STOCKHOLM: Indian-American Abhijit Banerjee, Esther Duflo and Michael Kremer jointly won the 2019 Nobel Economics Prize on Monday “for their experimental approach to alleviating global poverty.” “The research conducted by this year’s Laureates has considerably improved our ability to fight global poverty. In just two decades, their new experiment-based approach has transformed development economics, which is now a flourishing field of research,” said the Nobel committee in a statement.
Banerjee, 58, is an alumnus of South Point School in the city and Presidency College, Calcutta, where he completed his BSC degree in economics in 1981. He was educated at the University of Calcutta, Jawaharlal Nehru University and Harvard University, where he received his PhD in 1988. He is currently the Ford Foundation International Professor of Economics at the Massachusetts Institute of Technology, according to his profile on the MIT website.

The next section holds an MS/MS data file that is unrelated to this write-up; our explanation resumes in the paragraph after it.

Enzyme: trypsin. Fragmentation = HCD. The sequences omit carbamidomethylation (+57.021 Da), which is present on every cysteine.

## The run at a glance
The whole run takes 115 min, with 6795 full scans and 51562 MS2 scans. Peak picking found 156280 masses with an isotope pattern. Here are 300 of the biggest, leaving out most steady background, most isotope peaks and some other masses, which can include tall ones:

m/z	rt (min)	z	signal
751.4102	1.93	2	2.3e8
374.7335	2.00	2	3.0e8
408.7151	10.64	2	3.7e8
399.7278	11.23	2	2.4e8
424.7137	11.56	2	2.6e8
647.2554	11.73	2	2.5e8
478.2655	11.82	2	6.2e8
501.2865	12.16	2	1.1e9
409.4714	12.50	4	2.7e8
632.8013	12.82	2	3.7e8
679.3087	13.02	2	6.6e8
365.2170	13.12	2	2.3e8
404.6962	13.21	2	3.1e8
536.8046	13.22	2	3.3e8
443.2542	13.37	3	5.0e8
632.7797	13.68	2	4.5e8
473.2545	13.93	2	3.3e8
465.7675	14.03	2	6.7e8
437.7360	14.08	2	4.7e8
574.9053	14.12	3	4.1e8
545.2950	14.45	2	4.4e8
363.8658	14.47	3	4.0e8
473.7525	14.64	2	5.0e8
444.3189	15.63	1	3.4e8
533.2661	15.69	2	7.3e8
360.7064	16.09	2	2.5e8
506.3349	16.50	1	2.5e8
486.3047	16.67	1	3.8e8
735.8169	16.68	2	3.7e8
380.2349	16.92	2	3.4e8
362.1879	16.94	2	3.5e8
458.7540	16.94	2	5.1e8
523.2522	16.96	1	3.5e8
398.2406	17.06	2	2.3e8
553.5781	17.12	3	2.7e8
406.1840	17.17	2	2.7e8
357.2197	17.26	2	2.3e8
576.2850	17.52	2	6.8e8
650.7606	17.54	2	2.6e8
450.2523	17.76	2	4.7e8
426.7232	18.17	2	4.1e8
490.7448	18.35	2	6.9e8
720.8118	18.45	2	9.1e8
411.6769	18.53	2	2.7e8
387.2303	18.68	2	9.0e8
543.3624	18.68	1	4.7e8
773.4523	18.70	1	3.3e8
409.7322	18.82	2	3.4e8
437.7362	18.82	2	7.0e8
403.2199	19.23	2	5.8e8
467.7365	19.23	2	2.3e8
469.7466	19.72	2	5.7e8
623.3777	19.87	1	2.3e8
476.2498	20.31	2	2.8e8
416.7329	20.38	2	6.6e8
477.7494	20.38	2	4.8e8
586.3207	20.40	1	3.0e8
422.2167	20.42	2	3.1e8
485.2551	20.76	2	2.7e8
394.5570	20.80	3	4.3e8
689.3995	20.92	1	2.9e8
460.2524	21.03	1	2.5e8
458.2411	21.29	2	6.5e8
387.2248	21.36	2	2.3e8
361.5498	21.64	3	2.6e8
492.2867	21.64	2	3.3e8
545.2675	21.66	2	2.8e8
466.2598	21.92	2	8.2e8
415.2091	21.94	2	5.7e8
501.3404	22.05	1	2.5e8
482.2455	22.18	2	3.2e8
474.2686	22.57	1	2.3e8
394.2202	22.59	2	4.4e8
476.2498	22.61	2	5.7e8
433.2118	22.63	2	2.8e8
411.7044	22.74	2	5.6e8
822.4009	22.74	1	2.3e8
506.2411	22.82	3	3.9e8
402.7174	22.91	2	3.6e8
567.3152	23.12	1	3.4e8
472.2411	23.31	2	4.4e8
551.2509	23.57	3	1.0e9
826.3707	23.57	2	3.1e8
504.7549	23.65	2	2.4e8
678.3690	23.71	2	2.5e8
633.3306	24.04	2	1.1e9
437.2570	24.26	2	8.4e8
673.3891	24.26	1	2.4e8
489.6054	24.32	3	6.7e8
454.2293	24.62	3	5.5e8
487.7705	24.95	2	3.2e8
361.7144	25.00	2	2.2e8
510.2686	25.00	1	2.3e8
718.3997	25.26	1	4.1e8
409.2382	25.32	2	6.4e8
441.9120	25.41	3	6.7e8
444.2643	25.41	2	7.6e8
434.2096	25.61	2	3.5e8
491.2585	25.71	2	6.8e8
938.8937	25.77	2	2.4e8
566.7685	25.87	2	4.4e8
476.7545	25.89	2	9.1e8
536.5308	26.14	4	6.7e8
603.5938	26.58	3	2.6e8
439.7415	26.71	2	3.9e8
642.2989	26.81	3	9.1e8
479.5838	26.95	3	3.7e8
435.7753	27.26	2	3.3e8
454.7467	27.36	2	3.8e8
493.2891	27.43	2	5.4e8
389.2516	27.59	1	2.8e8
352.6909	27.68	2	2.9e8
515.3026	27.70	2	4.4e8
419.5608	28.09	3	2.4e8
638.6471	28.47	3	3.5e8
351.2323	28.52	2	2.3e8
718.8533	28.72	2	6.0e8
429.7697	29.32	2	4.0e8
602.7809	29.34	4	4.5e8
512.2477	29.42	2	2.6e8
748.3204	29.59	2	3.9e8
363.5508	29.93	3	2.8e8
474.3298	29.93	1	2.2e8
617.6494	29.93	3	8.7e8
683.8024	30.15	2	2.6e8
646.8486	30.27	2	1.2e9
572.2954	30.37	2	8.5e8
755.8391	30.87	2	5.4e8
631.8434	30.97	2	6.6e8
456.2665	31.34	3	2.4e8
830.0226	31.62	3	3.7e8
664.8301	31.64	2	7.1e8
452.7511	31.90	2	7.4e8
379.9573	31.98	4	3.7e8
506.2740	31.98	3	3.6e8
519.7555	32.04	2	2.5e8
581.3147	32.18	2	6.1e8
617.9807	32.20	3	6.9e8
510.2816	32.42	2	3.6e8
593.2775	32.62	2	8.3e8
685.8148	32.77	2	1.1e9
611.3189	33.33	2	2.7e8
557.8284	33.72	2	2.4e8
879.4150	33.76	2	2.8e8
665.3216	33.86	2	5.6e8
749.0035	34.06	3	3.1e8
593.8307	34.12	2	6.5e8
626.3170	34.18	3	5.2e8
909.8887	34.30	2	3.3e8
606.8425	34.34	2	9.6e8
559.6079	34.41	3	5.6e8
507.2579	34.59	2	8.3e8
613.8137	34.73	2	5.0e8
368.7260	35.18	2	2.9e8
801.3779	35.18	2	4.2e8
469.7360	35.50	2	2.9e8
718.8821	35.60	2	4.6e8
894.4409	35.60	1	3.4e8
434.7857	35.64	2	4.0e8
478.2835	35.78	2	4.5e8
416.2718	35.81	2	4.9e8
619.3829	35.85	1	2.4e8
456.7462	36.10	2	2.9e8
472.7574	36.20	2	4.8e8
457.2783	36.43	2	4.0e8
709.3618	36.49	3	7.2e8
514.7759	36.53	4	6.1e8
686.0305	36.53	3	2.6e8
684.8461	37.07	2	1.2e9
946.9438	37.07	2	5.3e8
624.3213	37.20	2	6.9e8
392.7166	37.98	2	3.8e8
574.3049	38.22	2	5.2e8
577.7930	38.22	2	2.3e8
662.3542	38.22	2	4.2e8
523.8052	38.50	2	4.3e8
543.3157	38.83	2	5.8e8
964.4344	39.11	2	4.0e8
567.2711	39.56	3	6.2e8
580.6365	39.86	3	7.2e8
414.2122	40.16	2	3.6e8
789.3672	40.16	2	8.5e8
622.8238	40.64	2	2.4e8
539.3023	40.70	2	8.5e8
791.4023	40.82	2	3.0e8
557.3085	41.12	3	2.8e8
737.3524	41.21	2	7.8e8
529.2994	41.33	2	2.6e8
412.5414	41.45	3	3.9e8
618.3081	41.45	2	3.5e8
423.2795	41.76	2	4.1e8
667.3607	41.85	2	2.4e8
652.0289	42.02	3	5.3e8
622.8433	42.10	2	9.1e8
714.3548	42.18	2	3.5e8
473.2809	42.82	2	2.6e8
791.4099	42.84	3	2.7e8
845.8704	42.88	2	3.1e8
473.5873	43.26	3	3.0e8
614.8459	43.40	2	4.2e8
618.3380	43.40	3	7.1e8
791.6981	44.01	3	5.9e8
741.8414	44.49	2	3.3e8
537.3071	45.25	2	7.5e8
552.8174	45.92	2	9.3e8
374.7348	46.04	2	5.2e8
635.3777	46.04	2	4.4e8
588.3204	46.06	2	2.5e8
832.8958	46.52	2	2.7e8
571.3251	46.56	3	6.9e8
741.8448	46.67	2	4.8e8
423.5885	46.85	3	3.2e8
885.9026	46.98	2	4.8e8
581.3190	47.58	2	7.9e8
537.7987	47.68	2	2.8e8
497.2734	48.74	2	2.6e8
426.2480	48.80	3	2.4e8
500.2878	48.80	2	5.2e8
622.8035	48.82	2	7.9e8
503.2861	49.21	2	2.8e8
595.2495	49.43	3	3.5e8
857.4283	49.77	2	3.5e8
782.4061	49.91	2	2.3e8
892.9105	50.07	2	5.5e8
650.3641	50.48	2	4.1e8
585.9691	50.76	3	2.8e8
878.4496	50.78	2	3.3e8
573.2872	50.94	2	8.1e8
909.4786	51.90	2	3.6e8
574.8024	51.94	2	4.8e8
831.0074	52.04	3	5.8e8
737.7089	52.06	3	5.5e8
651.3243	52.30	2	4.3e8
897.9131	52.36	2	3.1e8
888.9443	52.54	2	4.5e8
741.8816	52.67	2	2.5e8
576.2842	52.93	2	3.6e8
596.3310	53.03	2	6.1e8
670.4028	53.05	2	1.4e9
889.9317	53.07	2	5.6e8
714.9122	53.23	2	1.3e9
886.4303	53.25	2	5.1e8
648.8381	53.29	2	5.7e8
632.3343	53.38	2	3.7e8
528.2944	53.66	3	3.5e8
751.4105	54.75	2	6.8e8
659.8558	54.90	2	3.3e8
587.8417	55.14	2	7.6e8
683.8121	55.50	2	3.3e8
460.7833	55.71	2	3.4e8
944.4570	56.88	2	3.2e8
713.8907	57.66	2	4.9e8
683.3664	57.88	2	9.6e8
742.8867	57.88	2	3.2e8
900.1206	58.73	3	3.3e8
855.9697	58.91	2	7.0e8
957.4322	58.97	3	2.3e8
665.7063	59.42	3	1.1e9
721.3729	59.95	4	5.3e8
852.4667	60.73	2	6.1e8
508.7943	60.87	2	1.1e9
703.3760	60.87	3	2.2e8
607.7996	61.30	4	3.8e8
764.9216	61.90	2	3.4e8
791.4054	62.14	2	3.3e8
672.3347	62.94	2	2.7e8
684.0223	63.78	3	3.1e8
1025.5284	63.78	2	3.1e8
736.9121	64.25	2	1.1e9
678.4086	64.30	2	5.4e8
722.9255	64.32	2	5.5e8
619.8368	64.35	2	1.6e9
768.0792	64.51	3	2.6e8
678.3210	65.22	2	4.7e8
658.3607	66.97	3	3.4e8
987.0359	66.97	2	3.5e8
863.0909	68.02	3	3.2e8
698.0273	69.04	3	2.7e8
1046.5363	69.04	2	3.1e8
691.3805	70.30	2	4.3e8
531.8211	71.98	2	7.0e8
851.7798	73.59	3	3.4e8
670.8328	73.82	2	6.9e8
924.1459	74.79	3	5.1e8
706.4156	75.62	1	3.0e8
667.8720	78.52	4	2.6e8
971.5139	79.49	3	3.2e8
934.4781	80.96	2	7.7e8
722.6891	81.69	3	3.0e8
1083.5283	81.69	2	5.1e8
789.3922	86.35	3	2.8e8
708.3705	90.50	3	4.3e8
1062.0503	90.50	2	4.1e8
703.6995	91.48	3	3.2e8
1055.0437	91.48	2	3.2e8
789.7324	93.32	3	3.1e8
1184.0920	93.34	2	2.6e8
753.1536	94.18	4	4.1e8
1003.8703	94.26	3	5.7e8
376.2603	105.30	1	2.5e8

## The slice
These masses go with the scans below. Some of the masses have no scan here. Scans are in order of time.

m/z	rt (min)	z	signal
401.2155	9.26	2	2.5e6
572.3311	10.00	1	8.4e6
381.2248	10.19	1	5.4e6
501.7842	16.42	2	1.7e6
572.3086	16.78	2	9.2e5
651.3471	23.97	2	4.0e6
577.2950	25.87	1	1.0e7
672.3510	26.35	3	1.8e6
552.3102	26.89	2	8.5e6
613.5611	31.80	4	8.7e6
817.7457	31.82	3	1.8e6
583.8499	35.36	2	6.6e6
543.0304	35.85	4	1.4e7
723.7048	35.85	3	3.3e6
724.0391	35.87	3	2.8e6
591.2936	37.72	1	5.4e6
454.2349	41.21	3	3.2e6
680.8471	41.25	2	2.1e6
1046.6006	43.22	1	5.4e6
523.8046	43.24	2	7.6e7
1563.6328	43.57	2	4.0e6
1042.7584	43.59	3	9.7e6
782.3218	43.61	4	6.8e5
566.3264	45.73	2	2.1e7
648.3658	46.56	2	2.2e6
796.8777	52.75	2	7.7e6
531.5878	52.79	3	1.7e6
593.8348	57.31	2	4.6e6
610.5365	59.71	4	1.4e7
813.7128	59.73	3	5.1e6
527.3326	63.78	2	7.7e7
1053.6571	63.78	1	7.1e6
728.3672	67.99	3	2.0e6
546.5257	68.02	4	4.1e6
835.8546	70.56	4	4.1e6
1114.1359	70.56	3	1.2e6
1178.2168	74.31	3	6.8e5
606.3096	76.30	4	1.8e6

In 2003, Banerjee founded the Abdul Latif Jameel Poverty Action Lab (J-PAL), along with Duflo and Sendhil Mullainathan, and he remains one of the lab’s directors. He also served on the UN Secretary-General’s High-level Panel of Eminent Persons on the Post-2015 Development Agenda.
The Presidency University said that it is a proud moment for the institute that Banerjee, one of its alumni and mentor group members is a joint winner of the 2019 Nobel Prize for Economics. The Royal Swedish Academy of Sciences said the work of the three economists had shown how the problem of poverty could be tackled by breaking it down into smaller and more precise questions in areas such as education and healthcare, making problems easier to tackle. “As a direct result of one of their studies, more than five million Indian children have benefited from effective programmes of remedial tutoring in school,” the Academy said in a statement.